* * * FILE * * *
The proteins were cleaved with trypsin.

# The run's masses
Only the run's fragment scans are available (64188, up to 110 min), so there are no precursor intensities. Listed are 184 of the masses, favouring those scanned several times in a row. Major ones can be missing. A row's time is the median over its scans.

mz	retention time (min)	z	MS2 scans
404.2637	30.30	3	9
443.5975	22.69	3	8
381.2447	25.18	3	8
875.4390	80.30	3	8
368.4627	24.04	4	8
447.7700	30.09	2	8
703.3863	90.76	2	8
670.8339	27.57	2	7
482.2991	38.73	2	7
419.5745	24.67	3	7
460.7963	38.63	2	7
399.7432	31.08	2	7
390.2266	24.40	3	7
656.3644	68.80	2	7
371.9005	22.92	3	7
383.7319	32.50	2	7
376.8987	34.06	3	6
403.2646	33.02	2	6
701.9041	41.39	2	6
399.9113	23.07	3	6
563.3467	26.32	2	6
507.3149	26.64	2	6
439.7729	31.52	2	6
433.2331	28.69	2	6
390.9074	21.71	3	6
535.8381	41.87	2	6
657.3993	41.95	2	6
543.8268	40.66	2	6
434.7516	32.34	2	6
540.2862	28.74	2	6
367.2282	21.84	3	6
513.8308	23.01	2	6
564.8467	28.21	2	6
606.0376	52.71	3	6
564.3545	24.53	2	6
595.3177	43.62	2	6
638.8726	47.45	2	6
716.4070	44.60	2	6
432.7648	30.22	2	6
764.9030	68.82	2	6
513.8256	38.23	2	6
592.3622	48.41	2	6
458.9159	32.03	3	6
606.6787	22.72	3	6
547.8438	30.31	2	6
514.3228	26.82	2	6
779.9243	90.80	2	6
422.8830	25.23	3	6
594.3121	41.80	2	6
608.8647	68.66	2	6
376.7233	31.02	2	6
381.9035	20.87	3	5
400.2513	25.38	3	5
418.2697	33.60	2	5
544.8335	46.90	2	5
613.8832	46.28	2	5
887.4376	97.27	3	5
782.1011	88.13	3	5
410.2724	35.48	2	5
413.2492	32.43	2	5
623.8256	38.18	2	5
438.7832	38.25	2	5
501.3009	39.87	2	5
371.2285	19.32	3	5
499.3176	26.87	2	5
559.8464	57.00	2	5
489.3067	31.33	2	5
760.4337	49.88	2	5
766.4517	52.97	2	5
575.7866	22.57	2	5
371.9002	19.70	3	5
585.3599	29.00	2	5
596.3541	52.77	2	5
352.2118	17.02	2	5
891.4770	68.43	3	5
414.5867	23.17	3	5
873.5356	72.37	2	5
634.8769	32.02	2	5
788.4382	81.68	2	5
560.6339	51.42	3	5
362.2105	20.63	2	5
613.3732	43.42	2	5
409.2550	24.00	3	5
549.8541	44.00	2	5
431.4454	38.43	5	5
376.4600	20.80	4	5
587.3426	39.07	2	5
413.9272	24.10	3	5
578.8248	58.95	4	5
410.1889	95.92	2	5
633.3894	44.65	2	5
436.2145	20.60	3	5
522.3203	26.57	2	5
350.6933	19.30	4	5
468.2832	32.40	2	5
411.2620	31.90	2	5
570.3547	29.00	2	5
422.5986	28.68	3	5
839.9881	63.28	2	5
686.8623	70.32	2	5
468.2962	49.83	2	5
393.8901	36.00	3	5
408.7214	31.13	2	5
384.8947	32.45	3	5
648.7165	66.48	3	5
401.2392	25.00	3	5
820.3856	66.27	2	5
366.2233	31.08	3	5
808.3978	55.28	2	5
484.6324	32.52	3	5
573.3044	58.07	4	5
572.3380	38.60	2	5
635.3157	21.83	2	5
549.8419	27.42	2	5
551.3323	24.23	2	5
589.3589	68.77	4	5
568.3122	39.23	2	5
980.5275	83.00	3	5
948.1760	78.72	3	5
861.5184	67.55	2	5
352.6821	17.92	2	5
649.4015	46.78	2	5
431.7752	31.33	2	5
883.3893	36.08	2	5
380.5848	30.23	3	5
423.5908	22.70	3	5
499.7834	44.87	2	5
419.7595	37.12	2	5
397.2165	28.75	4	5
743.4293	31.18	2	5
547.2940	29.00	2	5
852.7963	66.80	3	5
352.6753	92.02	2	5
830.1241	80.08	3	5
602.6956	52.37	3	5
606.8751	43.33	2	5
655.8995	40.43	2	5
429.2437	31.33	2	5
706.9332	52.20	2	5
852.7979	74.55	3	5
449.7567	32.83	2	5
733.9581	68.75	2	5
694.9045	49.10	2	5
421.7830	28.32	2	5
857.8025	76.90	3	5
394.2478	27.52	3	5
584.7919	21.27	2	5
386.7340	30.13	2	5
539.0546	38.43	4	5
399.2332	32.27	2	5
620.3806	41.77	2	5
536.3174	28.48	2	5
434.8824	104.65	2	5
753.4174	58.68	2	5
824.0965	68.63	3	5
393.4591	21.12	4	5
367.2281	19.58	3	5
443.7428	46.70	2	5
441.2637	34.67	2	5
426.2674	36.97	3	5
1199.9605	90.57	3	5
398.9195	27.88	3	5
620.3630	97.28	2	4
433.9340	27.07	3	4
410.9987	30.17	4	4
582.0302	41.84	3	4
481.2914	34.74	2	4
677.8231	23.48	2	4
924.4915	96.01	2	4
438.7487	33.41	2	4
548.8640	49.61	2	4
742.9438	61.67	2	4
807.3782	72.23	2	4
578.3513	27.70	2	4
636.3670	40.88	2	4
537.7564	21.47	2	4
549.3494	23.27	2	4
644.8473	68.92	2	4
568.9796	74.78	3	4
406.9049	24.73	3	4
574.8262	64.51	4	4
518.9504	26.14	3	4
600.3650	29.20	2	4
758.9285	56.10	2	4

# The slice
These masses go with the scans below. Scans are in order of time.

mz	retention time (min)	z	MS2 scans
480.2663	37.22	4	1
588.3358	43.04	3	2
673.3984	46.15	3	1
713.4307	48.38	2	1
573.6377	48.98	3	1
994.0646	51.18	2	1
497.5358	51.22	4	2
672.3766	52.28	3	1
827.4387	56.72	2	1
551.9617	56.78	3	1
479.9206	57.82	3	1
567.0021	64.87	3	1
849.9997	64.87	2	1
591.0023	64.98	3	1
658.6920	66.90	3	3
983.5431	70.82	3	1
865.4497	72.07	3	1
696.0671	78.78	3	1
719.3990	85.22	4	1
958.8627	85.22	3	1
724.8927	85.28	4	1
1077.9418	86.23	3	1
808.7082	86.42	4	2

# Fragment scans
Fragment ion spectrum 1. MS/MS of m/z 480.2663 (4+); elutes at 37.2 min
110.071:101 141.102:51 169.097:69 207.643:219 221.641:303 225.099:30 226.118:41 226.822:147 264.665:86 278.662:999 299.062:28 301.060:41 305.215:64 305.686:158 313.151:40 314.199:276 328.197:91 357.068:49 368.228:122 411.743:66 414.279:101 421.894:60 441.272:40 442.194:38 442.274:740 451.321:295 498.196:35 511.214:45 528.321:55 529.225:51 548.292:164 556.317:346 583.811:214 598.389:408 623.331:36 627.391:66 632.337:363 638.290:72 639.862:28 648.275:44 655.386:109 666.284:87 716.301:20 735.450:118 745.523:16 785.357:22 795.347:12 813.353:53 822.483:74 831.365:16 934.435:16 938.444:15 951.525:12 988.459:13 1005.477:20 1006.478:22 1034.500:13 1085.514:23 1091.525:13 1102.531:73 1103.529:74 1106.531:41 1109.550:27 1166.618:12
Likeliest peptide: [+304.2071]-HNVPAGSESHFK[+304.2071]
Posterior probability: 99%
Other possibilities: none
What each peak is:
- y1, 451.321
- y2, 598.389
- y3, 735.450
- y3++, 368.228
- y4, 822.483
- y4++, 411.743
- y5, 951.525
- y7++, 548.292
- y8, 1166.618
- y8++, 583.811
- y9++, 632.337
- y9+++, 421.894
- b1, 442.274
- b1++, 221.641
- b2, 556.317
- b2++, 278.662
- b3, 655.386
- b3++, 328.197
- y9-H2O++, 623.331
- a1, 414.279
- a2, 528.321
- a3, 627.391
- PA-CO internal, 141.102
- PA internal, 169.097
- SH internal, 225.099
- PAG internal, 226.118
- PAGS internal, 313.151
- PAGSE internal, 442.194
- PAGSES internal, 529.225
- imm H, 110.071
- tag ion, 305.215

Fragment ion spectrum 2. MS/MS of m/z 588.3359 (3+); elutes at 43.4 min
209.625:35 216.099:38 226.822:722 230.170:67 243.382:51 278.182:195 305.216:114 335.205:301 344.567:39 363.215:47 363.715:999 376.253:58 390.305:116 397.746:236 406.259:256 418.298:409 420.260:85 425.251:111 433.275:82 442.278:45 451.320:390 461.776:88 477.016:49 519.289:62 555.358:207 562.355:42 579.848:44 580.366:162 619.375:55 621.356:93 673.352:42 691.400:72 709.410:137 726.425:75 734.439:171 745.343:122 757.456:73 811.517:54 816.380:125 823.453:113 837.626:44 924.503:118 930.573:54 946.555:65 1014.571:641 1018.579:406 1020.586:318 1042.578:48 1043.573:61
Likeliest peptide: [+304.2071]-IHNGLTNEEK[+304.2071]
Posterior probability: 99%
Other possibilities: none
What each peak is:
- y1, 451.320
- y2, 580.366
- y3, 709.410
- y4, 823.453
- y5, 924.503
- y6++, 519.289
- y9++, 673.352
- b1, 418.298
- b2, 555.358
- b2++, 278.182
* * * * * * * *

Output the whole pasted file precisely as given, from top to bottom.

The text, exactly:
The proteins were cleaved with trypsin.

# The run's masses
Only the run's fragment scans are available (64188, up to 110 min), so there are no precursor intensities. Listed are 184 of the masses, favouring those scanned several times in a row. Major ones can be missing. A row's time is the median over its scans.

mz	retention time (min)	z	MS2 scans
404.2637	30.30	3	9
443.5975	22.69	3	8
381.2447	25.18	3	8
875.4390	80.30	3	8
368.4627	24.04	4	8
447.7700	30.09	2	8
703.3863	90.76	2	8
670.8339	27.57	2	7
482.2991	38.73	2	7
419.5745	24.67	3	7
460.7963	38.63	2	7
399.7432	31.08	2	7
390.2266	24.40	3	7
656.3644	68.80	2	7
371.9005	22.92	3	7
383.7319	32.50	2	7
376.8987	34.06	3	6
403.2646	33.02	2	6
701.9041	41.39	2	6
399.9113	23.07	3	6
563.3467	26.32	2	6
507.3149	26.64	2	6
439.7729	31.52	2	6
433.2331	28.69	2	6
390.9074	21.71	3	6
535.8381	41.87	2	6
657.3993	41.95	2	6
543.8268	40.66	2	6
434.7516	32.34	2	6
540.2862	28.74	2	6
367.2282	21.84	3	6
513.8308	23.01	2	6
564.8467	28.21	2	6
606.0376	52.71	3	6
564.3545	24.53	2	6
595.3177	43.62	2	6
638.8726	47.45	2	6
716.4070	44.60	2	6
432.7648	30.22	2	6
764.9030	68.82	2	6
513.8256	38.23	2	6
592.3622	48.41	2	6
458.9159	32.03	3	6
606.6787	22.72	3	6
547.8438	30.31	2	6
514.3228	26.82	2	6
779.9243	90.80	2	6
422.8830	25.23	3	6
594.3121	41.80	2	6
608.8647	68.66	2	6
376.7233	31.02	2	6
381.9035	20.87	3	5
400.2513	25.38	3	5
418.2697	33.60	2	5
544.8335	46.90	2	5
613.8832	46.28	2	5
887.4376	97.27	3	5
782.1011	88.13	3	5
410.2724	35.48	2	5
413.2492	32.43	2	5
623.8256	38.18	2	5
438.7832	38.25	2	5
501.3009	39.87	2	5
371.2285	19.32	3	5
499.3176	26.87	2	5
559.8464	57.00	2	5
489.3067	31.33	2	5
760.4337	49.88	2	5
766.4517	52.97	2	5
575.7866	22.57	2	5
371.9002	19.70	3	5
585.3599	29.00	2	5
596.3541	52.77	2	5
352.2118	17.02	2	5
891.4770	68.43	3	5
414.5867	23.17	3	5
873.5356	72.37	2	5
634.8769	32.02	2	5
788.4382	81.68	2	5
560.6339	51.42	3	5
362.2105	20.63	2	5
613.3732	43.42	2	5
409.2550	24.00	3	5
549.8541	44.00	2	5
431.4454	38.43	5	5
376.4600	20.80	4	5
587.3426	39.07	2	5
413.9272	24.10	3	5
578.8248	58.95	4	5
410.1889	95.92	2	5
633.3894	44.65	2	5
436.2145	20.60	3	5
522.3203	26.57	2	5
350.6933	19.30	4	5
468.2832	32.40	2	5
411.2620	31.90	2	5
570.3547	29.00	2	5
422.5986	28.68	3	5
839.9881	63.28	2	5
686.8623	70.32	2	5
468.2962	49.83	2	5
393.8901	36.00	3	5
408.7214	31.13	2	5
384.8947	32.45	3	5
648.7165	66.48	3	5
401.2392	25.00	3	5
820.3856	66.27	2	5
366.2233	31.08	3	5
808.3978	55.28	2	5
484.6324	32.52	3	5
573.3044	58.07	4	5
572.3380	38.60	2	5
635.3157	21.83	2	5
549.8419	27.42	2	5
551.3323	24.23	2	5
589.3589	68.77	4	5
568.3122	39.23	2	5
980.5275	83.00	3	5
948.1760	78.72	3	5
861.5184	67.55	2	5
352.6821	17.92	2	5
649.4015	46.78	2	5
431.7752	31.33	2	5
883.3893	36.08	2	5
380.5848	30.23	3	5
423.5908	22.70	3	5
499.7834	44.87	2	5
419.7595	37.12	2	5
397.2165	28.75	4	5
743.4293	31.18	2	5
547.2940	29.00	2	5
852.7963	66.80	3	5
352.6753	92.02	2	5
830.1241	80.08	3	5
602.6956	52.37	3	5
606.8751	43.33	2	5
655.8995	40.43	2	5
429.2437	31.33	2	5
706.9332	52.20	2	5
852.7979	74.55	3	5
449.7567	32.83	2	5
733.9581	68.75	2	5
694.9045	49.10	2	5
421.7830	28.32	2	5
857.8025	76.90	3	5
394.2478	27.52	3	5
584.7919	21.27	2	5
386.7340	30.13	2	5
539.0546	38.43	4	5
399.2332	32.27	2	5
620.3806	41.77	2	5
536.3174	28.48	2	5
434.8824	104.65	2	5
753.4174	58.68	2	5
824.0965	68.63	3	5
393.4591	21.12	4	5
367.2281	19.58	3	5
443.7428	46.70	2	5
441.2637	34.67	2	5
426.2674	36.97	3	5
1199.9605	90.57	3	5
398.9195	27.88	3	5
620.3630	97.28	2	4
433.9340	27.07	3	4
410.9987	30.17	4	4
582.0302	41.84	3	4
481.2914	34.74	2	4
677.8231	23.48	2	4
924.4915	96.01	2	4
438.7487	33.41	2	4
548.8640	49.61	2	4
742.9438	61.67	2	4
807.3782	72.23	2	4
578.3513	27.70	2	4
636.3670	40.88	2	4
537.7564	21.47	2	4
549.3494	23.27	2	4
644.8473	68.92	2	4
568.9796	74.78	3	4
406.9049	24.73	3	4
574.8262	64.51	4	4
518.9504	26.14	3	4
600.3650	29.20	2	4
758.9285	56.10	2	4

# The slice
These masses go with the scans below. Scans are in order of time.

mz	retention time (min)	z	MS2 scans
480.2663	37.22	4	1
588.3358	43.04	3	2
673.3984	46.15	3	1
713.4307	48.38	2	1
573.6377	48.98	3	1
994.0646	51.18	2	1
497.5358	51.22	4	2
672.3766	52.28	3	1
827.4387	56.72	2	1
551.9617	56.78	3	1
479.9206	57.82	3	1
567.0021	64.87	3	1
849.9997	64.87	2	1
591.0023	64.98	3	1
658.6920	66.90	3	3
983.5431	70.82	3	1
865.4497	72.07	3	1
696.0671	78.78	3	1
719.3990	85.22	4	1
958.8627	85.22	3	1
724.8927	85.28	4	1
1077.9418	86.23	3	1
808.7082	86.42	4	2

# Fragment scans
Fragment ion spectrum 1. MS/MS of m/z 480.2663 (4+); elutes at 37.2 min
110.071:101 141.102:51 169.097:69 207.643:219 221.641:303 225.099:30 226.118:41 226.822:147 264.665:86 278.662:999 299.062:28 301.060:41 305.215:64 305.686:158 313.151:40 314.199:276 328.197:91 357.068:49 368.228:122 411.743:66 414.279:101 421.894:60 441.272:40 442.194:38 442.274:740 451.321:295 498.196:35 511.214:45 528.321:55 529.225:51 548.292:164 556.317:346 583.811:214 598.389:408 623.331:36 627.391:66 632.337:363 638.290:72 639.862:28 648.275:44 655.386:109 666.284:87 716.301:20 735.450:118 745.523:16 785.357:22 795.347:12 813.353:53 822.483:74 831.365:16 934.435:16 938.444:15 951.525:12 988.459:13 1005.477:20 1006.478:22 1034.500:13 1085.514:23 1091.525:13 1102.531:73 1103.529:74 1106.531:41 1109.550:27 1166.618:12
Likeliest peptide: [+304.2071]-HNVPAGSESHFK[+304.2071]
Posterior probability: 99%
Other possibilities: none
What each peak is:
- y1, 451.321
- y2, 598.389
- y3, 735.450
- y3++, 368.228
- y4, 822.483
- y4++, 411.743
- y5, 951.525
- y7++, 548.292
- y8, 1166.618
- y8++, 583.811
- y9++, 632.337
- y9+++, 421.894
- b1, 442.274
- b1++, 221.641
- b2, 556.317
- b2++, 278.662
- b3, 655.386
- b3++, 328.197
- y9-H2O++, 623.331
- a1, 414.279
- a2, 528.321
- a3, 627.391
- PA-CO internal, 141.102
- PA internal, 169.097
- SH internal, 225.099
- PAG internal, 226.118
- PAGS internal, 313.151
- PAGSE internal, 442.194
- PAGSES internal, 529.225
- imm H, 110.071
- tag ion, 305.215

Fragment ion spectrum 2. MS/MS of m/z 588.3359 (3+); elutes at 43.4 min
209.625:35 216.099:38 226.822:722 230.170:67 243.382:51 278.182:195 305.216:114 335.205:301 344.567:39 363.215:47 363.715:999 376.253:58 390.305:116 397.746:236 406.259:256 418.298:409 420.260:85 425.251:111 433.275:82 442.278:45 451.320:390 461.776:88 477.016:49 519.289:62 555.358:207 562.355:42 579.848:44 580.366:162 619.375:55 621.356:93 673.352:42 691.400:72 709.410:137 726.425:75 734.439:171 745.343:122 757.456:73 811.517:54 816.380:125 823.453:113 837.626:44 924.503:118 930.573:54 946.555:65 1014.571:641 1018.579:406 1020.586:318 1042.578:48 1043.573:61
Likeliest peptide: [+304.2071]-IHNGLTNEEK[+304.2071]
Posterior probability: 99%
Other possibilities: none
What each peak is:
- y1, 451.320
- y2, 580.366
- y3, 709.410
- y4, 823.453
- y5, 924.503
- y6++, 519.289
- y9++, 673.352
- b1, 418.298
- b2, 555.358
- b2++, 278.182